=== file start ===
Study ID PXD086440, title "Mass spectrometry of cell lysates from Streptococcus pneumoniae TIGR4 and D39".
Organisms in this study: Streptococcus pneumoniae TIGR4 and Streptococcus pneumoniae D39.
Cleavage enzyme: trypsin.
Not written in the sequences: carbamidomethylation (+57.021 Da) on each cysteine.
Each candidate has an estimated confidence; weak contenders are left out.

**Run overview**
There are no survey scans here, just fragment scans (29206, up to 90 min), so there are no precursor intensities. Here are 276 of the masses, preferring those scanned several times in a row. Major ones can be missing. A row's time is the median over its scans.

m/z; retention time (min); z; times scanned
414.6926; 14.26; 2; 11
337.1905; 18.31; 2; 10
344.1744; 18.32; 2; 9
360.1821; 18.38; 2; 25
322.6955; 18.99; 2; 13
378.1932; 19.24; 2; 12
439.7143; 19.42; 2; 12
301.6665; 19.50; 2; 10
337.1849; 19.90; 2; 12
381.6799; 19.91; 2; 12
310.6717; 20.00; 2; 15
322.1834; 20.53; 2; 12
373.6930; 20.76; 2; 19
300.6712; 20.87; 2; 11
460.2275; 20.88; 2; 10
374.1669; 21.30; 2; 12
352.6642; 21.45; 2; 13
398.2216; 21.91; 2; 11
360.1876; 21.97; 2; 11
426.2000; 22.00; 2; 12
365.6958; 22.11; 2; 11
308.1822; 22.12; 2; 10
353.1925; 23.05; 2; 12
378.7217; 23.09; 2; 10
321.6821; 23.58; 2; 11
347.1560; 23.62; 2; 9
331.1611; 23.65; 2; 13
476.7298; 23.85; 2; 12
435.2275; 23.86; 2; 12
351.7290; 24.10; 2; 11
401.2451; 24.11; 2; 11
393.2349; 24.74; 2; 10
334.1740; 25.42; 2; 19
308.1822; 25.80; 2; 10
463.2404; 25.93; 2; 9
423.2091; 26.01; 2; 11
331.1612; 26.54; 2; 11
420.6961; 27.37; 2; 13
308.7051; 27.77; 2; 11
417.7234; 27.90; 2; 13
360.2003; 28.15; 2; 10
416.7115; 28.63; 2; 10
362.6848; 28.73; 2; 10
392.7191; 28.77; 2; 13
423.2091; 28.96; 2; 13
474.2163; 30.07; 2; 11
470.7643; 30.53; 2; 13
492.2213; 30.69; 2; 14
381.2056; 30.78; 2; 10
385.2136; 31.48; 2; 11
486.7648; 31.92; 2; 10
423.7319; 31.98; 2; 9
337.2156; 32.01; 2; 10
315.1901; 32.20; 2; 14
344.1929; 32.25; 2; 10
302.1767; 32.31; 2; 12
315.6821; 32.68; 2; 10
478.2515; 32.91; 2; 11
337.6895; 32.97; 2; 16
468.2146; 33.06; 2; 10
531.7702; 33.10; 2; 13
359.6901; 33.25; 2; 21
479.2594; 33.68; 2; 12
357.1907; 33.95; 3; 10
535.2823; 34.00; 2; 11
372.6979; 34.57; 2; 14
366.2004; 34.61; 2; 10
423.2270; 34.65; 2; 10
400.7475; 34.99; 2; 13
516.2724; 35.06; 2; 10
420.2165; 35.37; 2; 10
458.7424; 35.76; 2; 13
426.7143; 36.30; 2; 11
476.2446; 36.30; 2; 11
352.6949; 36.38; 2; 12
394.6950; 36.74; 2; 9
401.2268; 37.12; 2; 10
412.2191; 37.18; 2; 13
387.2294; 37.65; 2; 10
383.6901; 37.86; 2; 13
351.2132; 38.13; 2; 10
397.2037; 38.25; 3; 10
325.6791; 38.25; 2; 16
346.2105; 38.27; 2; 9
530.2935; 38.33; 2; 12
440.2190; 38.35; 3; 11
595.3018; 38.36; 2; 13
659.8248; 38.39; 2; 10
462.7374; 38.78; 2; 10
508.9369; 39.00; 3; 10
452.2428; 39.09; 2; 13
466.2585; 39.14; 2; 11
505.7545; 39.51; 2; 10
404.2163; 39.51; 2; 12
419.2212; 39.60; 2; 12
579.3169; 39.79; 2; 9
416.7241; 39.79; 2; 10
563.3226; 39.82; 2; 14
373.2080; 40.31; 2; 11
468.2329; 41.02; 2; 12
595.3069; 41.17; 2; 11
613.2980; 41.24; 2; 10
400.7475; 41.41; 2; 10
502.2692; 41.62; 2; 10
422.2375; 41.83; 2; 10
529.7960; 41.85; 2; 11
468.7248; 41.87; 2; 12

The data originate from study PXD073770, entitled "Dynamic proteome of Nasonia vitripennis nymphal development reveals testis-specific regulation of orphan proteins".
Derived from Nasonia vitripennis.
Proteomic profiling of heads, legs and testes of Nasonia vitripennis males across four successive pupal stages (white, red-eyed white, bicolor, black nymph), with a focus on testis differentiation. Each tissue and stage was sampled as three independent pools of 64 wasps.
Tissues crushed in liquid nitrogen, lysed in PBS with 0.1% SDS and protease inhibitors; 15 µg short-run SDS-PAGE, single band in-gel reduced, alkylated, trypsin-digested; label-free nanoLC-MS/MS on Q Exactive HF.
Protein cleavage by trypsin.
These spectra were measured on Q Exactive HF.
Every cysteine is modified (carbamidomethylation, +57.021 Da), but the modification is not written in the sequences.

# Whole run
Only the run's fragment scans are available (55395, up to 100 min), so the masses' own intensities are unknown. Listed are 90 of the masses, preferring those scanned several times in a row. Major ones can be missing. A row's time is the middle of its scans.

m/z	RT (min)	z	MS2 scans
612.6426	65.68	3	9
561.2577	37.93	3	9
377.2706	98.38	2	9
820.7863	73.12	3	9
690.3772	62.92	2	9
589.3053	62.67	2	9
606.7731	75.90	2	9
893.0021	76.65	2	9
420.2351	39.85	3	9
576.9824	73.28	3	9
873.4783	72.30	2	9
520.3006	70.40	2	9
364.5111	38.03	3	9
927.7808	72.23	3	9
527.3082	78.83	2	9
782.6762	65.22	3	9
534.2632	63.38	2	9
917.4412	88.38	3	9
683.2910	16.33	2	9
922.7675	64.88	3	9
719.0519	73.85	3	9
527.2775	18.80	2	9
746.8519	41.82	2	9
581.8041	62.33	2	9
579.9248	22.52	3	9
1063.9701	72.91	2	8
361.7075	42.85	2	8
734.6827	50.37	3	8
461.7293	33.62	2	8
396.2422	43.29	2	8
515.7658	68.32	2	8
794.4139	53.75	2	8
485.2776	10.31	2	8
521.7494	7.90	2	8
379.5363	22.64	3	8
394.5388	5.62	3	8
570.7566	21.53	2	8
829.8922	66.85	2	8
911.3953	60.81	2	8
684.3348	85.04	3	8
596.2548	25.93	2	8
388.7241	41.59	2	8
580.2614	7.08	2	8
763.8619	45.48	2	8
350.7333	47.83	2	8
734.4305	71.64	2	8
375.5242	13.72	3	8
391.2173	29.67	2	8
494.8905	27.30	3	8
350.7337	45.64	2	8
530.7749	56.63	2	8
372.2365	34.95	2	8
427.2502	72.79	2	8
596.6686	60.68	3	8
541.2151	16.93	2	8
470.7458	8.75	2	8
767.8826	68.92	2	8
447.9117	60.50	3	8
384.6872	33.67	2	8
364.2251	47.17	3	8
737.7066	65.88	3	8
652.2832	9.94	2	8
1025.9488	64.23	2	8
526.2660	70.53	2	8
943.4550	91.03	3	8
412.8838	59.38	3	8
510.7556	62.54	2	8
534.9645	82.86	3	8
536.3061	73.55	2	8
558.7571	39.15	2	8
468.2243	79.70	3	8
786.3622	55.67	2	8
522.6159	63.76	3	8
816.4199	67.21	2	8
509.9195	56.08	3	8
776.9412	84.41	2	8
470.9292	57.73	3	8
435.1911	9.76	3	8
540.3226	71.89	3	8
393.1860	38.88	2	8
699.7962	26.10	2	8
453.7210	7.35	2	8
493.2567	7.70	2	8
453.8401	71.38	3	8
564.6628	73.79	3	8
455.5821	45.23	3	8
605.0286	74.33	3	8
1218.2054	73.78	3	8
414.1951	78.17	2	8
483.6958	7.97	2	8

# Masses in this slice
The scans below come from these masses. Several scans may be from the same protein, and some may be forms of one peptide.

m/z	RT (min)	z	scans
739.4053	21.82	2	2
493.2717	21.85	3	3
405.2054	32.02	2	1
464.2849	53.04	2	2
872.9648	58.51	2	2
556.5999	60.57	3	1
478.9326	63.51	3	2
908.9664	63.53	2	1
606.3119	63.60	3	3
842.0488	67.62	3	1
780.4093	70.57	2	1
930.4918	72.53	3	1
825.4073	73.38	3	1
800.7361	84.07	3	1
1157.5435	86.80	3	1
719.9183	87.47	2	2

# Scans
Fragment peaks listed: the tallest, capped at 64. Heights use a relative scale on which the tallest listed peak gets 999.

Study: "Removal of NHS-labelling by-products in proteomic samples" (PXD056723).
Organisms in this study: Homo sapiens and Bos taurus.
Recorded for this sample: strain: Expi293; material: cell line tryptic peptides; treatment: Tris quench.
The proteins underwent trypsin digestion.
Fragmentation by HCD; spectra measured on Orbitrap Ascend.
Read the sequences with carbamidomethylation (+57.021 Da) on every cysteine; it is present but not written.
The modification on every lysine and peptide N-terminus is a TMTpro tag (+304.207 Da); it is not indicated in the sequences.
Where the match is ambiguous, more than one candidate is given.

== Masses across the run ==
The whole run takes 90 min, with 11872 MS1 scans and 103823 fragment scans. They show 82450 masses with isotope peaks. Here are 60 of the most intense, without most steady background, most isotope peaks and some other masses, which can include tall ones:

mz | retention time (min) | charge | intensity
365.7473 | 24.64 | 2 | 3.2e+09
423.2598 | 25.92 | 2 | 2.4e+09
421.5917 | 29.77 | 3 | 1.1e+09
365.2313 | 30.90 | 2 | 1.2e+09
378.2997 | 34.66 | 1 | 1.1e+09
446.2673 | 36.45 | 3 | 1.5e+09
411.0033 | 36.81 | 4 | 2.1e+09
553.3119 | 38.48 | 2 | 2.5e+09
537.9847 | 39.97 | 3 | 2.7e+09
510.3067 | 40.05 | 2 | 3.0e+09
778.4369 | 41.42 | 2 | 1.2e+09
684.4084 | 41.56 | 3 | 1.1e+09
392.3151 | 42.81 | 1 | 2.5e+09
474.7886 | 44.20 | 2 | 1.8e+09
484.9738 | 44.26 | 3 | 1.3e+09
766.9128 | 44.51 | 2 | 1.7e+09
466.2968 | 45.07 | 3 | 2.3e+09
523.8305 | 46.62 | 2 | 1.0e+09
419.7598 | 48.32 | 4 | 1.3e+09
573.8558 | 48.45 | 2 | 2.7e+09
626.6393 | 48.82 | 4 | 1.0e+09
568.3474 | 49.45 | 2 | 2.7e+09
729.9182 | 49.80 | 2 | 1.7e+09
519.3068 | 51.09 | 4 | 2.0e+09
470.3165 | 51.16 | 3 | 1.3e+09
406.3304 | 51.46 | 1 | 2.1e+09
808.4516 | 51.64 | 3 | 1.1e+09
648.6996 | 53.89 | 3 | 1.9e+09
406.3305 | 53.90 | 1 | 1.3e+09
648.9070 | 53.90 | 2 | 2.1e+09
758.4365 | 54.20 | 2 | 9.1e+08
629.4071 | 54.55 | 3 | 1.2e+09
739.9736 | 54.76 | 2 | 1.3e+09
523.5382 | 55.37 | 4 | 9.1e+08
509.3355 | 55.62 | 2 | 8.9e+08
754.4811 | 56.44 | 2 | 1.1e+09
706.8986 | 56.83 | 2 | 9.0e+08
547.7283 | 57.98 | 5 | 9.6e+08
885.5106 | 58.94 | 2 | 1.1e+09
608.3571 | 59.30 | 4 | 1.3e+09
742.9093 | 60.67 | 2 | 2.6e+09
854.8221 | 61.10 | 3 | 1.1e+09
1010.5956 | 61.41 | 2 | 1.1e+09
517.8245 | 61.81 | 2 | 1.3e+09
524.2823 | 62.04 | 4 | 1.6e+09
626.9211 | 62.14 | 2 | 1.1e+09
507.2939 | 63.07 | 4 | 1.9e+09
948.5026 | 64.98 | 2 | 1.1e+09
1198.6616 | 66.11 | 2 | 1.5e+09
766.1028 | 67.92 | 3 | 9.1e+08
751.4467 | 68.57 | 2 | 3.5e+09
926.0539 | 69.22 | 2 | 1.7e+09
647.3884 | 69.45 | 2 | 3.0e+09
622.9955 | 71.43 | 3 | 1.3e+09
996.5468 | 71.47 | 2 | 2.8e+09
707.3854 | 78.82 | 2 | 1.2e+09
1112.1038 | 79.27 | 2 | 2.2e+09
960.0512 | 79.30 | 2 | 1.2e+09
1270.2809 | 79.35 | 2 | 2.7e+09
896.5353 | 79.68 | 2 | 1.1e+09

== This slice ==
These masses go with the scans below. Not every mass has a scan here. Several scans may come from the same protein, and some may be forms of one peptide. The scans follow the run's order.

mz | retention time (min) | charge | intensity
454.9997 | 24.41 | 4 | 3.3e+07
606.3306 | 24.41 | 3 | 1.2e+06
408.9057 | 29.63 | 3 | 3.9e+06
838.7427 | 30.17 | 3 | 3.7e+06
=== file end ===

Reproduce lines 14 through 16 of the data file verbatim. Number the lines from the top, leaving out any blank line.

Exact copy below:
378.1932; 19.24; 2; 12
439.7143; 19.42; 2; 12
301.6665; 19.50; 2; 10